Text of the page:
Strikeouts have reached an all-time high in Major League Baseball for an amazing 9th straight season. It was not even limited to the playing field, the players took a big swing and a miss on the new CBA too (I kid, I kid). This was not exactly hard to see coming. Here is what I wrote in my Top 25 Starting Pitcher Rankings back in March:

“Strikeouts have absolutely exploded around baseball. MLB averaged 7.8 K/9 in 2015, setting a new all-time record. That broke the previous record of 7.7 K/9 set in 2014, which broke the previous record of 7.6 K/9 set in 2013. In fact, MLB has broken its own all-time K/9 and total strikeout record every season since 2008. You can find those all-time stats here. It’s actually pretty cool to look at. And the 2016 top 25 starting pitchers have all contributed more than their fair share into ushering in this new era of the strikeout. Will we see 7.9 K/9 in 2016?”

We did not see 7.9 K/9 in 2016. It rocketed straight through that to 8.1 K/9. Assuming you watched every at-bat of every game, like any good fan should, you saw 1,536 more strikeouts than you did in 2015. There was a total of 38,982 strikeouts this season. For comparisons sake, there were 175 strikeouts (0.7 K/9) in 1871, 20,212 strikeouts (4.8 K/9) in 1980, and 30,644 strikeouts (6.4 K/9) in 2005.

Coinciding with the spike in strikeouts, and probably the main reason for it, average fastball velocity has risen every year since 2008, as well, going from 90.9 MPH to an all-time high of 92.6 MPH in 2016. Higher velocity leads to more strikeouts which should lead to less offense. This mostly held true during the recent strikeout boom, with runs per game reaching lows in 2014 that we have not seen since the pre-steroid era. But 2016 was the year hitters started to fight fire with fire. They ripped the second most homeruns in baseball history, trailing only the steroid infused 2000 season by 83 homers, or .01 per game. Maybe batters started to realize that they better do damage when they do actually make contact. That means hitting the ball harder and in the air. Or maybe MLB executives took matters into their own hands, and juiced the balls. Either way, baseball has finally proven the old adage, “the harder they come in, the farther they go out.”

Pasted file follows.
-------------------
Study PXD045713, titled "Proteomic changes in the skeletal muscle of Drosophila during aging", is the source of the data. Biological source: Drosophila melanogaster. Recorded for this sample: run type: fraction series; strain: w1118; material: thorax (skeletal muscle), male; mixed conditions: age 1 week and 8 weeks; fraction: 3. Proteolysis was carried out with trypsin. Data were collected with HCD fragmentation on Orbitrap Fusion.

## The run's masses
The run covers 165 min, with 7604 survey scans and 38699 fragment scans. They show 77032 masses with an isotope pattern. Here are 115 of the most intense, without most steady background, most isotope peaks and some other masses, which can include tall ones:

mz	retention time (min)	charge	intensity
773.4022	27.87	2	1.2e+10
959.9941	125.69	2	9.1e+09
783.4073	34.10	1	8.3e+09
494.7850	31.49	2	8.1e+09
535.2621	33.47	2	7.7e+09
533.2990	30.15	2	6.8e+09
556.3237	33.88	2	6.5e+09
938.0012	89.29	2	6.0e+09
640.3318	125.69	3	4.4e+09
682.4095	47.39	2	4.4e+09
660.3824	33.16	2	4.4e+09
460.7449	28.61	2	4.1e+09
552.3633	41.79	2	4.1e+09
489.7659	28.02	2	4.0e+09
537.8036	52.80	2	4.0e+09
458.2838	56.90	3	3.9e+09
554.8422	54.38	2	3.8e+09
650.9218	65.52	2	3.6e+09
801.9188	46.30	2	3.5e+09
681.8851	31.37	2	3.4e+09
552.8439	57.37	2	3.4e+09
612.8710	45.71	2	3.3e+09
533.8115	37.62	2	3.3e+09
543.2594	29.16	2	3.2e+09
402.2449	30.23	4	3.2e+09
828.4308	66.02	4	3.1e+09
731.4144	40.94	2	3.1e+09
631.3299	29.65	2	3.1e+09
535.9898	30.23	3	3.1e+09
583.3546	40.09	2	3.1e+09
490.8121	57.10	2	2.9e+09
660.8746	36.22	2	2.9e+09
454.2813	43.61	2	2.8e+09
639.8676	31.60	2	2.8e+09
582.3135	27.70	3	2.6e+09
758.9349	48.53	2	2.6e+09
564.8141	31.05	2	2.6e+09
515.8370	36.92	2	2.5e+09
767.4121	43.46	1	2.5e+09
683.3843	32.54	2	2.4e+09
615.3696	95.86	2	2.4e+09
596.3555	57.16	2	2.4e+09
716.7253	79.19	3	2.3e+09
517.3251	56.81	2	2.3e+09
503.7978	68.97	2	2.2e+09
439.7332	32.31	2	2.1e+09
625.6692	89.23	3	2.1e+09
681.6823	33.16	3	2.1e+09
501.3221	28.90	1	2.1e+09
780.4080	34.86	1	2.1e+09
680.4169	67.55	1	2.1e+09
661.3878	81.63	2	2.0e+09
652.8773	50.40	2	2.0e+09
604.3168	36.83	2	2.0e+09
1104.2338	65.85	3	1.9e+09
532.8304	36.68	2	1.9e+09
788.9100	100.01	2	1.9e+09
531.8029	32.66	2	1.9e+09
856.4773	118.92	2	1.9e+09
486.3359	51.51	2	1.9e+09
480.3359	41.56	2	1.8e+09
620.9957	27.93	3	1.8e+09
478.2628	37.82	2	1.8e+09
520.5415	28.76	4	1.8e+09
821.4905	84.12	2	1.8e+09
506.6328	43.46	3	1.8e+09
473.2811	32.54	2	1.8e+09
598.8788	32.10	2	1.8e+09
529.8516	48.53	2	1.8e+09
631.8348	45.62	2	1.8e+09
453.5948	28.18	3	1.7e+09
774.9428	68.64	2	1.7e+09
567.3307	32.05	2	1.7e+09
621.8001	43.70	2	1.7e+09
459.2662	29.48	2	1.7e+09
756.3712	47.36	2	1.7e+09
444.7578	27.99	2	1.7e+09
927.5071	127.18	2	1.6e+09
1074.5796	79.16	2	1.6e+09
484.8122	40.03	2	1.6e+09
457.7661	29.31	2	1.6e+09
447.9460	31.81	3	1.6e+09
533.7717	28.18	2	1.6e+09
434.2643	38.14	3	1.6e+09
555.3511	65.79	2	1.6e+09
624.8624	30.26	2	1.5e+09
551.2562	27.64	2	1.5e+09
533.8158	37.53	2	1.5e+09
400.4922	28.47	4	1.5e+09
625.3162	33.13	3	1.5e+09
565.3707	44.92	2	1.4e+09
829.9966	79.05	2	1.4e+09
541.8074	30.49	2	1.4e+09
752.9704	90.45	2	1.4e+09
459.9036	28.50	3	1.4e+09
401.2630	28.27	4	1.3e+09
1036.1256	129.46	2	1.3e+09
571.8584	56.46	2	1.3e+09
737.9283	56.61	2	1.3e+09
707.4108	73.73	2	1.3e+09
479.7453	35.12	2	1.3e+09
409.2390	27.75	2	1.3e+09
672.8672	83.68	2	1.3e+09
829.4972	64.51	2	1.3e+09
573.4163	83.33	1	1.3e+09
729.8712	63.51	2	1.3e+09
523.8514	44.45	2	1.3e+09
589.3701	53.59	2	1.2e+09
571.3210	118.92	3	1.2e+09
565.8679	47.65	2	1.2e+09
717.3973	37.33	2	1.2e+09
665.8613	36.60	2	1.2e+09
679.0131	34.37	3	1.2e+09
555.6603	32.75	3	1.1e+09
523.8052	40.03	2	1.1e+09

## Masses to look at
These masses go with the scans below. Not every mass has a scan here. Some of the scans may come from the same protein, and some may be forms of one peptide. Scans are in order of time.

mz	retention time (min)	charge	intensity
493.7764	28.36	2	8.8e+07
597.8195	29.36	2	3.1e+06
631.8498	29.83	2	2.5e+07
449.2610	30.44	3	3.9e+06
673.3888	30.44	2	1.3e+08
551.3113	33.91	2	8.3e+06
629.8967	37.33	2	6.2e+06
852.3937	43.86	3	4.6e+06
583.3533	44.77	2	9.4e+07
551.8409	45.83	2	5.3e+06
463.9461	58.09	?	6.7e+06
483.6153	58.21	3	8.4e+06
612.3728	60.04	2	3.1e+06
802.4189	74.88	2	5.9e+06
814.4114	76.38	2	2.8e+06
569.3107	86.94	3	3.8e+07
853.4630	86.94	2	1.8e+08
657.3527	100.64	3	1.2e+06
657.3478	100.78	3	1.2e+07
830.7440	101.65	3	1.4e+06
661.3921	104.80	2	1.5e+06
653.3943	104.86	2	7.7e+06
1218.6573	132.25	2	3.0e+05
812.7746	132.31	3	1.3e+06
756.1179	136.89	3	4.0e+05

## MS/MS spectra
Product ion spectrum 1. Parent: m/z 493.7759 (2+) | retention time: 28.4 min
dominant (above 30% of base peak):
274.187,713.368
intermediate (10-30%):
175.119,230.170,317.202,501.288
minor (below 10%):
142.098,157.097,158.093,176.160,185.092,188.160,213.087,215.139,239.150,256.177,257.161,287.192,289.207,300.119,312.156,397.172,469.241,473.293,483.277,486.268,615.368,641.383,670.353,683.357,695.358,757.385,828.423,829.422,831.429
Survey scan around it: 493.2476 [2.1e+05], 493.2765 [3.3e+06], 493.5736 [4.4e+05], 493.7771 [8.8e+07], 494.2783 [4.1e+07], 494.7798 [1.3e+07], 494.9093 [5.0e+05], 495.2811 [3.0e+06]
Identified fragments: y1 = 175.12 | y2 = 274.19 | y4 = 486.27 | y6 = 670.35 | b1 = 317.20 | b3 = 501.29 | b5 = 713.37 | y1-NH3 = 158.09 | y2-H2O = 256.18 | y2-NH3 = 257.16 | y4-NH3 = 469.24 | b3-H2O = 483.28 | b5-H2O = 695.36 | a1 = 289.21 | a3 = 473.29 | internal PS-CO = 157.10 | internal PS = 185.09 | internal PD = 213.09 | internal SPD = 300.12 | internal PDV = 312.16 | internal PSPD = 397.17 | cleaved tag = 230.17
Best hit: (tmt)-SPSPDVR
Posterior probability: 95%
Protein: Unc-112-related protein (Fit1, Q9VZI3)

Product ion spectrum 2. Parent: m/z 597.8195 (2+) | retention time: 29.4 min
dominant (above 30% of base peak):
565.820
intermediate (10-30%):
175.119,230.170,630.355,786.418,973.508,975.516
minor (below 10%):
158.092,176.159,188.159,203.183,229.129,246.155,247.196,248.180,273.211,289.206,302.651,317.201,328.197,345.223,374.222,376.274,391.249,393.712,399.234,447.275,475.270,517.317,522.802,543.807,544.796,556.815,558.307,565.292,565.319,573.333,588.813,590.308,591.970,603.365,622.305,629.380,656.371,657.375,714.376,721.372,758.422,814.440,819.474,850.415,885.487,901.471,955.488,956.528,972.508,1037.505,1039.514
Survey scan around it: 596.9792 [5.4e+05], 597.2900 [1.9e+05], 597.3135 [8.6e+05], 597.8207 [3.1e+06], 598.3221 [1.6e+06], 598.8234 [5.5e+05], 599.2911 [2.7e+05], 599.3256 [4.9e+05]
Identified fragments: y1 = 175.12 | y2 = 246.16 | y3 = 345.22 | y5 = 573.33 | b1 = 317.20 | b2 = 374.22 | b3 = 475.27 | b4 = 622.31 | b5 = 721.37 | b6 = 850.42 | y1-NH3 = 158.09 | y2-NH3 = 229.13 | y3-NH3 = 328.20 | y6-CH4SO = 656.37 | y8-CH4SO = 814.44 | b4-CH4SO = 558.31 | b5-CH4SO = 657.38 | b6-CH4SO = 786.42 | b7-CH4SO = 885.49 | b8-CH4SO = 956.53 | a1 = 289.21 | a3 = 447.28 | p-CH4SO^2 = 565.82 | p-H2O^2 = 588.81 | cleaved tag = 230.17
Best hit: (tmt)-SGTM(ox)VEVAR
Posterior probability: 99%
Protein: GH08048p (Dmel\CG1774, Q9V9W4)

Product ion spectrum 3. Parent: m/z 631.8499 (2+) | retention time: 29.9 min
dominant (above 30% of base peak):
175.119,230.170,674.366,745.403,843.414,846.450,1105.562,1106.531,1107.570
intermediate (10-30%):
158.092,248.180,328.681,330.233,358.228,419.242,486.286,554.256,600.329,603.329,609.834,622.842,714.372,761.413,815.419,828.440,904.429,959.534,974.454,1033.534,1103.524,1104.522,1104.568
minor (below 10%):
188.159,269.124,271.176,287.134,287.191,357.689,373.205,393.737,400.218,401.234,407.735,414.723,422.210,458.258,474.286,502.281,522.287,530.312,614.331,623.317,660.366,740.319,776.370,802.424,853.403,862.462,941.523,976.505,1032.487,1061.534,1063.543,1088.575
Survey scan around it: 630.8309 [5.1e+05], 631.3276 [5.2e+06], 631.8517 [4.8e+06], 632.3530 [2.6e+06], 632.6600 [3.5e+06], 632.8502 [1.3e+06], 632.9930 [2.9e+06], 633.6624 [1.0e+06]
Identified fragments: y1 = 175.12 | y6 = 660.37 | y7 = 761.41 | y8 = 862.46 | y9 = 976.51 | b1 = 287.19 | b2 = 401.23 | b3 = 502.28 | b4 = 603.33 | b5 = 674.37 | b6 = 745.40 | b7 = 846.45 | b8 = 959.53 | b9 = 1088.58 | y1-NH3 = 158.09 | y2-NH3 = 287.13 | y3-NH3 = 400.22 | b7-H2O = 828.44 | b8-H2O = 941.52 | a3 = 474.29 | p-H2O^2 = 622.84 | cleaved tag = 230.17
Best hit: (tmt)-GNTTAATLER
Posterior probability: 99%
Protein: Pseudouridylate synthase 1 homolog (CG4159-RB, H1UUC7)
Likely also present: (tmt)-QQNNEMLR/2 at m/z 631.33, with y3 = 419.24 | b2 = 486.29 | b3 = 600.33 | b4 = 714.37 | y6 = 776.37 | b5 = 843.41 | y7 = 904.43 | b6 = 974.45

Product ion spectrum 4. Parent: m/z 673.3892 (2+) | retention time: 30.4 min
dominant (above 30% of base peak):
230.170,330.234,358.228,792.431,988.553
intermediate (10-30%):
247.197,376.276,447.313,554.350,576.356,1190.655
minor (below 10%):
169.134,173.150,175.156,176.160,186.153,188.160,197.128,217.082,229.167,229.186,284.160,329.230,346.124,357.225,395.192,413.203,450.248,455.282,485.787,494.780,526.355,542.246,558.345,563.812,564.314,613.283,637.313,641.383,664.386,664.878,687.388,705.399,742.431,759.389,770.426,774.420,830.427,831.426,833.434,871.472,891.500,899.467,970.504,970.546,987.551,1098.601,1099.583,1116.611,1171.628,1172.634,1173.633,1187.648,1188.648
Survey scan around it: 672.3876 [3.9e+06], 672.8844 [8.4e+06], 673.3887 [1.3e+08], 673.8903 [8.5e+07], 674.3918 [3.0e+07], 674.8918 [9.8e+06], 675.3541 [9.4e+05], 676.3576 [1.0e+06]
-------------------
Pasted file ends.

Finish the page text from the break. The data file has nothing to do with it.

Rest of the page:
The only thing that could stop this current strikeout epidemic, or even hope to contain it, are injuries. Higher pitch velocities have been loosely linked to a greater chance of needing Tommy John surgery. Some pitchers like Masahiro Tanaka, who have already had an elbow scare, have transitioned into throwing their sinking 2-seamer more than their 4-seamer, sacrificing velocity for movement. Other than that, there does not seem to be an end in sight to this strikeout surge, especially with starters not being allowed to see a lineup a 3rd time through and the continued rise of bullpen specialization.

We are firmly entrenched in the era of the K, but luckily for fans of offense, hitters have started to adjust. After over 100 years of baseball, the game is being whittled down to its two most efficient outcomes, the strikeout and the homer. The only question left is, will we ever see 9.0 K/9?

By Michael Halpern (@MichaelCHalpern)
Email: michaelhalpern@imaginarybrickwall.com
Twitter: Imaginary Brick Wall (@ImaginaryBrickW)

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